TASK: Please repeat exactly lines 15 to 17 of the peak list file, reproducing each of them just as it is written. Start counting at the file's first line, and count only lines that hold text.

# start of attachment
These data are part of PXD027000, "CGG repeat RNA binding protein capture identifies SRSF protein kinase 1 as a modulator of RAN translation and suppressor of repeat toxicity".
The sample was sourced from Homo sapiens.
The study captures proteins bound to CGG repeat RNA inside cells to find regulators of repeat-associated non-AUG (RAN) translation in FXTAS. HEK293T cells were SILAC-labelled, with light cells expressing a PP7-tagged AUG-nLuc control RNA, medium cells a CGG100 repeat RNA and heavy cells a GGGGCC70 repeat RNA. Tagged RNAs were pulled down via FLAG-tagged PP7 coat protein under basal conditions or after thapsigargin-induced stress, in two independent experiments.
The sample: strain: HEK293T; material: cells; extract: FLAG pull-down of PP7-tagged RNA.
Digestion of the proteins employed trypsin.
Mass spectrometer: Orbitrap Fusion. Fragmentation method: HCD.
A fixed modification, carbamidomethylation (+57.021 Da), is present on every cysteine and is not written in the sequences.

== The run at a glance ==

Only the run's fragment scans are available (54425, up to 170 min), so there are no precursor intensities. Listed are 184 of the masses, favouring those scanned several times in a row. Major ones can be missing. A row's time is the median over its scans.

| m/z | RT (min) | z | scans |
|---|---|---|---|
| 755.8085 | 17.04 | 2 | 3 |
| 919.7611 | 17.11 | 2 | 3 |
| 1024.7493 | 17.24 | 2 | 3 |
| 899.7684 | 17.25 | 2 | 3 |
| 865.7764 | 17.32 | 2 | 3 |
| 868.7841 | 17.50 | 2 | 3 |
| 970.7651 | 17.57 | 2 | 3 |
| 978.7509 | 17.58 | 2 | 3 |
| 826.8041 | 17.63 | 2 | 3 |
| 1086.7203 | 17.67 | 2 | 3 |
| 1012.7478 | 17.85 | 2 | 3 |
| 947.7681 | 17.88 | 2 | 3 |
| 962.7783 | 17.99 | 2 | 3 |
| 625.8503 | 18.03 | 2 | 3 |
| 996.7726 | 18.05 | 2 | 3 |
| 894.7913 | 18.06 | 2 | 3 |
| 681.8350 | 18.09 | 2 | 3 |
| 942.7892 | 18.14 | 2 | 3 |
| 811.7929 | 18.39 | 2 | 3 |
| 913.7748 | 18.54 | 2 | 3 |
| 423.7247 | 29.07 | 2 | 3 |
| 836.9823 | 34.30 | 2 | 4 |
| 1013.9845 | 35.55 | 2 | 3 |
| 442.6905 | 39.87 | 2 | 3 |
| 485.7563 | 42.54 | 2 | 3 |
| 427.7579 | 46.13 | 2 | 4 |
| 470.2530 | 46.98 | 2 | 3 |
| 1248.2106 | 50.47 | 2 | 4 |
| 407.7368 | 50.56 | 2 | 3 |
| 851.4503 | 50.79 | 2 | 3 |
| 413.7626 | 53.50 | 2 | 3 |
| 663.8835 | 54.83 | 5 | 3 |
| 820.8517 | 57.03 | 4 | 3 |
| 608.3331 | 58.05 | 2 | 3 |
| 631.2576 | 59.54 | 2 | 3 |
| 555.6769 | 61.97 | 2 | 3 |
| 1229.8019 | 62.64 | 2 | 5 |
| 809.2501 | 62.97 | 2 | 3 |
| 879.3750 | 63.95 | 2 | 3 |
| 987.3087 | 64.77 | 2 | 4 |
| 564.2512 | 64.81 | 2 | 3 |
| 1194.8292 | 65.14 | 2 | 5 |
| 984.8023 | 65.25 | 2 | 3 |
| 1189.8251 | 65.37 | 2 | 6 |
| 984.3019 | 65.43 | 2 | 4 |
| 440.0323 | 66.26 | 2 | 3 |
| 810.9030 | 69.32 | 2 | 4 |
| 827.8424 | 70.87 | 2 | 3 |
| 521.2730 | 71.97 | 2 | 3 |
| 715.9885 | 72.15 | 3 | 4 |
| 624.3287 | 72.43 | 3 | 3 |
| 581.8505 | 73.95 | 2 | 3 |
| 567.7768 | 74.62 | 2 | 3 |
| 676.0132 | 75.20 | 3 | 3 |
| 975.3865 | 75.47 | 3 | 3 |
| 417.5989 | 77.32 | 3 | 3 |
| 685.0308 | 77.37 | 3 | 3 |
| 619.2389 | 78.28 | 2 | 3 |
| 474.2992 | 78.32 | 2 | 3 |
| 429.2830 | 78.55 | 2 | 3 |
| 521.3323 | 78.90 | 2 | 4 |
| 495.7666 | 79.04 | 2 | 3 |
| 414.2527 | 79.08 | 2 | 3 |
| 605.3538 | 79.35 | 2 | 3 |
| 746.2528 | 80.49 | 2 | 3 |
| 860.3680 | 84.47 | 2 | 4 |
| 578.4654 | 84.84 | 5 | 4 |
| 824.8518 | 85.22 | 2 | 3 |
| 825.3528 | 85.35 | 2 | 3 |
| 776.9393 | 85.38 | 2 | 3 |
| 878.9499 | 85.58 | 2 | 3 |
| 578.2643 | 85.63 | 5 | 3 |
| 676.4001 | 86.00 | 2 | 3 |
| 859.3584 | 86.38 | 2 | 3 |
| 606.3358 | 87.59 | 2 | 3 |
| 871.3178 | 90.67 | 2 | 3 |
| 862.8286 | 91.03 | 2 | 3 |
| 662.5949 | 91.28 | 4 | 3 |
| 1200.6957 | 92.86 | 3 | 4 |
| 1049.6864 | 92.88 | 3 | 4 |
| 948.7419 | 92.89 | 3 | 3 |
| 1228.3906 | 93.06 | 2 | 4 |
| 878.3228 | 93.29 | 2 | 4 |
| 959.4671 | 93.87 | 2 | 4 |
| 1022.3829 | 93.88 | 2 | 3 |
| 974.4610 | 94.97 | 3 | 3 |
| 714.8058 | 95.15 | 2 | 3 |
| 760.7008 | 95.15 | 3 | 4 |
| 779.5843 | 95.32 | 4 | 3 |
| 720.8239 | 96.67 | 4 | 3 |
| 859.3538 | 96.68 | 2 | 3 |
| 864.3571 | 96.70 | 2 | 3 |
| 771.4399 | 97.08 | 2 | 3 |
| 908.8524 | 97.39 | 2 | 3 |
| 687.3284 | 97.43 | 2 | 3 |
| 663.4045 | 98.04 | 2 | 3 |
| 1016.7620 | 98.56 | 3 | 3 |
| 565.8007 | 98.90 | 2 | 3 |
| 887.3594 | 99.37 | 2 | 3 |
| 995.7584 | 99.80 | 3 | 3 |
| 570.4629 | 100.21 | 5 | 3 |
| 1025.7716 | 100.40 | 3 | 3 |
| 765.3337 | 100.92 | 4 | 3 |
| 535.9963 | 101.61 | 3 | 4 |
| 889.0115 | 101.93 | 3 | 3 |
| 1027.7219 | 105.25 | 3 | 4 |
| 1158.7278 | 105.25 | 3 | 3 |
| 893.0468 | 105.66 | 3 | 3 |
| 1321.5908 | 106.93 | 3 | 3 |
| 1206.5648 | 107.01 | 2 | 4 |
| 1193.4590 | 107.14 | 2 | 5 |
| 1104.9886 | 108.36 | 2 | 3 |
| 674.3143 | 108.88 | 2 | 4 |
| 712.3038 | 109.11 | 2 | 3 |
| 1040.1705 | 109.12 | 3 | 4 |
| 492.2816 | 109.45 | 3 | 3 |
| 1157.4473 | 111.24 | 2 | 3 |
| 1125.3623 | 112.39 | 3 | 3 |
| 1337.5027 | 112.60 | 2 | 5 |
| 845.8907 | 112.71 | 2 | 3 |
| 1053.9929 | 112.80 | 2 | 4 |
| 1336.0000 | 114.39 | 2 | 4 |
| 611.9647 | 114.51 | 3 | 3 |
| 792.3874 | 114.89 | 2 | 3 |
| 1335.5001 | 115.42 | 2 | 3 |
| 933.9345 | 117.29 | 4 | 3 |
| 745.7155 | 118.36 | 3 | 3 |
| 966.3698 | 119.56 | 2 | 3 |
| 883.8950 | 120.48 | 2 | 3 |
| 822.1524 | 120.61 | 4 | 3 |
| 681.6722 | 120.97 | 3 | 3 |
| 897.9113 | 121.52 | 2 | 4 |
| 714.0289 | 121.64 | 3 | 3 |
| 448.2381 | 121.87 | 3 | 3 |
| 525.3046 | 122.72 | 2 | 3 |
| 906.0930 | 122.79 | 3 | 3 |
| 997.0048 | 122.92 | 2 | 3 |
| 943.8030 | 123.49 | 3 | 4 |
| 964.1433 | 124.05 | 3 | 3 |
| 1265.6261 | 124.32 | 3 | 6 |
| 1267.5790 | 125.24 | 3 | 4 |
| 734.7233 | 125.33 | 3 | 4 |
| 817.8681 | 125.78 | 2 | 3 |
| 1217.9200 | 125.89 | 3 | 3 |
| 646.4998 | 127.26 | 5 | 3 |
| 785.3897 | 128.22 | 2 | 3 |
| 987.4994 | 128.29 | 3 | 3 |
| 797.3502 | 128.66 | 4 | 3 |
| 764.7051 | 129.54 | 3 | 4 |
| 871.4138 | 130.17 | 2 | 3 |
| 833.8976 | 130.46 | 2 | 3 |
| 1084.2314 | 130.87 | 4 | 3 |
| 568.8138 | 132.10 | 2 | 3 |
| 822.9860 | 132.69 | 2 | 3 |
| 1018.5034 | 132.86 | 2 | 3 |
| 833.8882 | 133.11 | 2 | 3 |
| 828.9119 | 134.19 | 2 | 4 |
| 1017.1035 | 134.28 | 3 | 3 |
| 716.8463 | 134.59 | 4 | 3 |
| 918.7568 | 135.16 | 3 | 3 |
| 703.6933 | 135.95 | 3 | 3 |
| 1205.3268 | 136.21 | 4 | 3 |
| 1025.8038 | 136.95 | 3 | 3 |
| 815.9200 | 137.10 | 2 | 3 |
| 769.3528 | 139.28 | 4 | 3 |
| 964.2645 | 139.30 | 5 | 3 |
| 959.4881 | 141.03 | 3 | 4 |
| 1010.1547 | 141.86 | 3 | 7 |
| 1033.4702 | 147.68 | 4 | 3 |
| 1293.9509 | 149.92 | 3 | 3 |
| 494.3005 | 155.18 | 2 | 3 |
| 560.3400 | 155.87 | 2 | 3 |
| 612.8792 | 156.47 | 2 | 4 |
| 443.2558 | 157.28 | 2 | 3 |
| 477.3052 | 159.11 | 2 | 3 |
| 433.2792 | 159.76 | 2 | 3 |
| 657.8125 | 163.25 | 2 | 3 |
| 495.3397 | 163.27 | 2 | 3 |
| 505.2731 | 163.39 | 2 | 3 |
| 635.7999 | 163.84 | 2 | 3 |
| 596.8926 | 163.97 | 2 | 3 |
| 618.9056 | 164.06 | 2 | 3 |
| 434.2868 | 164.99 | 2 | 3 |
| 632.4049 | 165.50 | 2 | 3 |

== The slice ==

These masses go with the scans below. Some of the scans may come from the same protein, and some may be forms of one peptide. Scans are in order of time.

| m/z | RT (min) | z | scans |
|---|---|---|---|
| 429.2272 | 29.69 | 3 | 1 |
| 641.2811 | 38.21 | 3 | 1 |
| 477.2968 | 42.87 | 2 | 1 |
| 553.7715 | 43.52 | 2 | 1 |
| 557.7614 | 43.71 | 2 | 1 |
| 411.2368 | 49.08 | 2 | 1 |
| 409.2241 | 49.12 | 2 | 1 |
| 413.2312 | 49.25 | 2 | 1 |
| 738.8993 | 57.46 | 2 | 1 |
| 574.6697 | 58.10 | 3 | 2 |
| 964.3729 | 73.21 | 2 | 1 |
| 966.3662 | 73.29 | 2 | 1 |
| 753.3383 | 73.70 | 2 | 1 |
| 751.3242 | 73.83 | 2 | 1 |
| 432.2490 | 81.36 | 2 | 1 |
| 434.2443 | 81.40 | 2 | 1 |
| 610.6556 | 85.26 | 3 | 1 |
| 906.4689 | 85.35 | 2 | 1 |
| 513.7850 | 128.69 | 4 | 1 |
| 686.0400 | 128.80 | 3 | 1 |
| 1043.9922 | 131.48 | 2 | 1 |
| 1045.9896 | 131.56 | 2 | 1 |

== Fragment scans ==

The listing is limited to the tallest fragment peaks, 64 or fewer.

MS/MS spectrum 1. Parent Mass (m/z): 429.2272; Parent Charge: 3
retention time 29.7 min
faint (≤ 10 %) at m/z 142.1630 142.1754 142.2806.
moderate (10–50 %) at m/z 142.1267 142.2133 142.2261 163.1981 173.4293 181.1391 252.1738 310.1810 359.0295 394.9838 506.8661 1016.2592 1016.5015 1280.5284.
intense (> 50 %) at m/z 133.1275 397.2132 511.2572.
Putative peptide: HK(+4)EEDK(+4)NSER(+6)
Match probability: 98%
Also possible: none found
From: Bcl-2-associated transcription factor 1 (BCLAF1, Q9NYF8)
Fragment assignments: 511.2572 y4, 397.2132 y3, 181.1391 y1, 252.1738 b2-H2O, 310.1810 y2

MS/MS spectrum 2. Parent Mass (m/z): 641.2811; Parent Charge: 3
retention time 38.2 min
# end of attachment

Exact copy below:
| 899.7684 | 17.25 | 2 | 3 |
| 865.7764 | 17.32 | 2 | 3 |
| 868.7841 | 17.50 | 2 | 3 |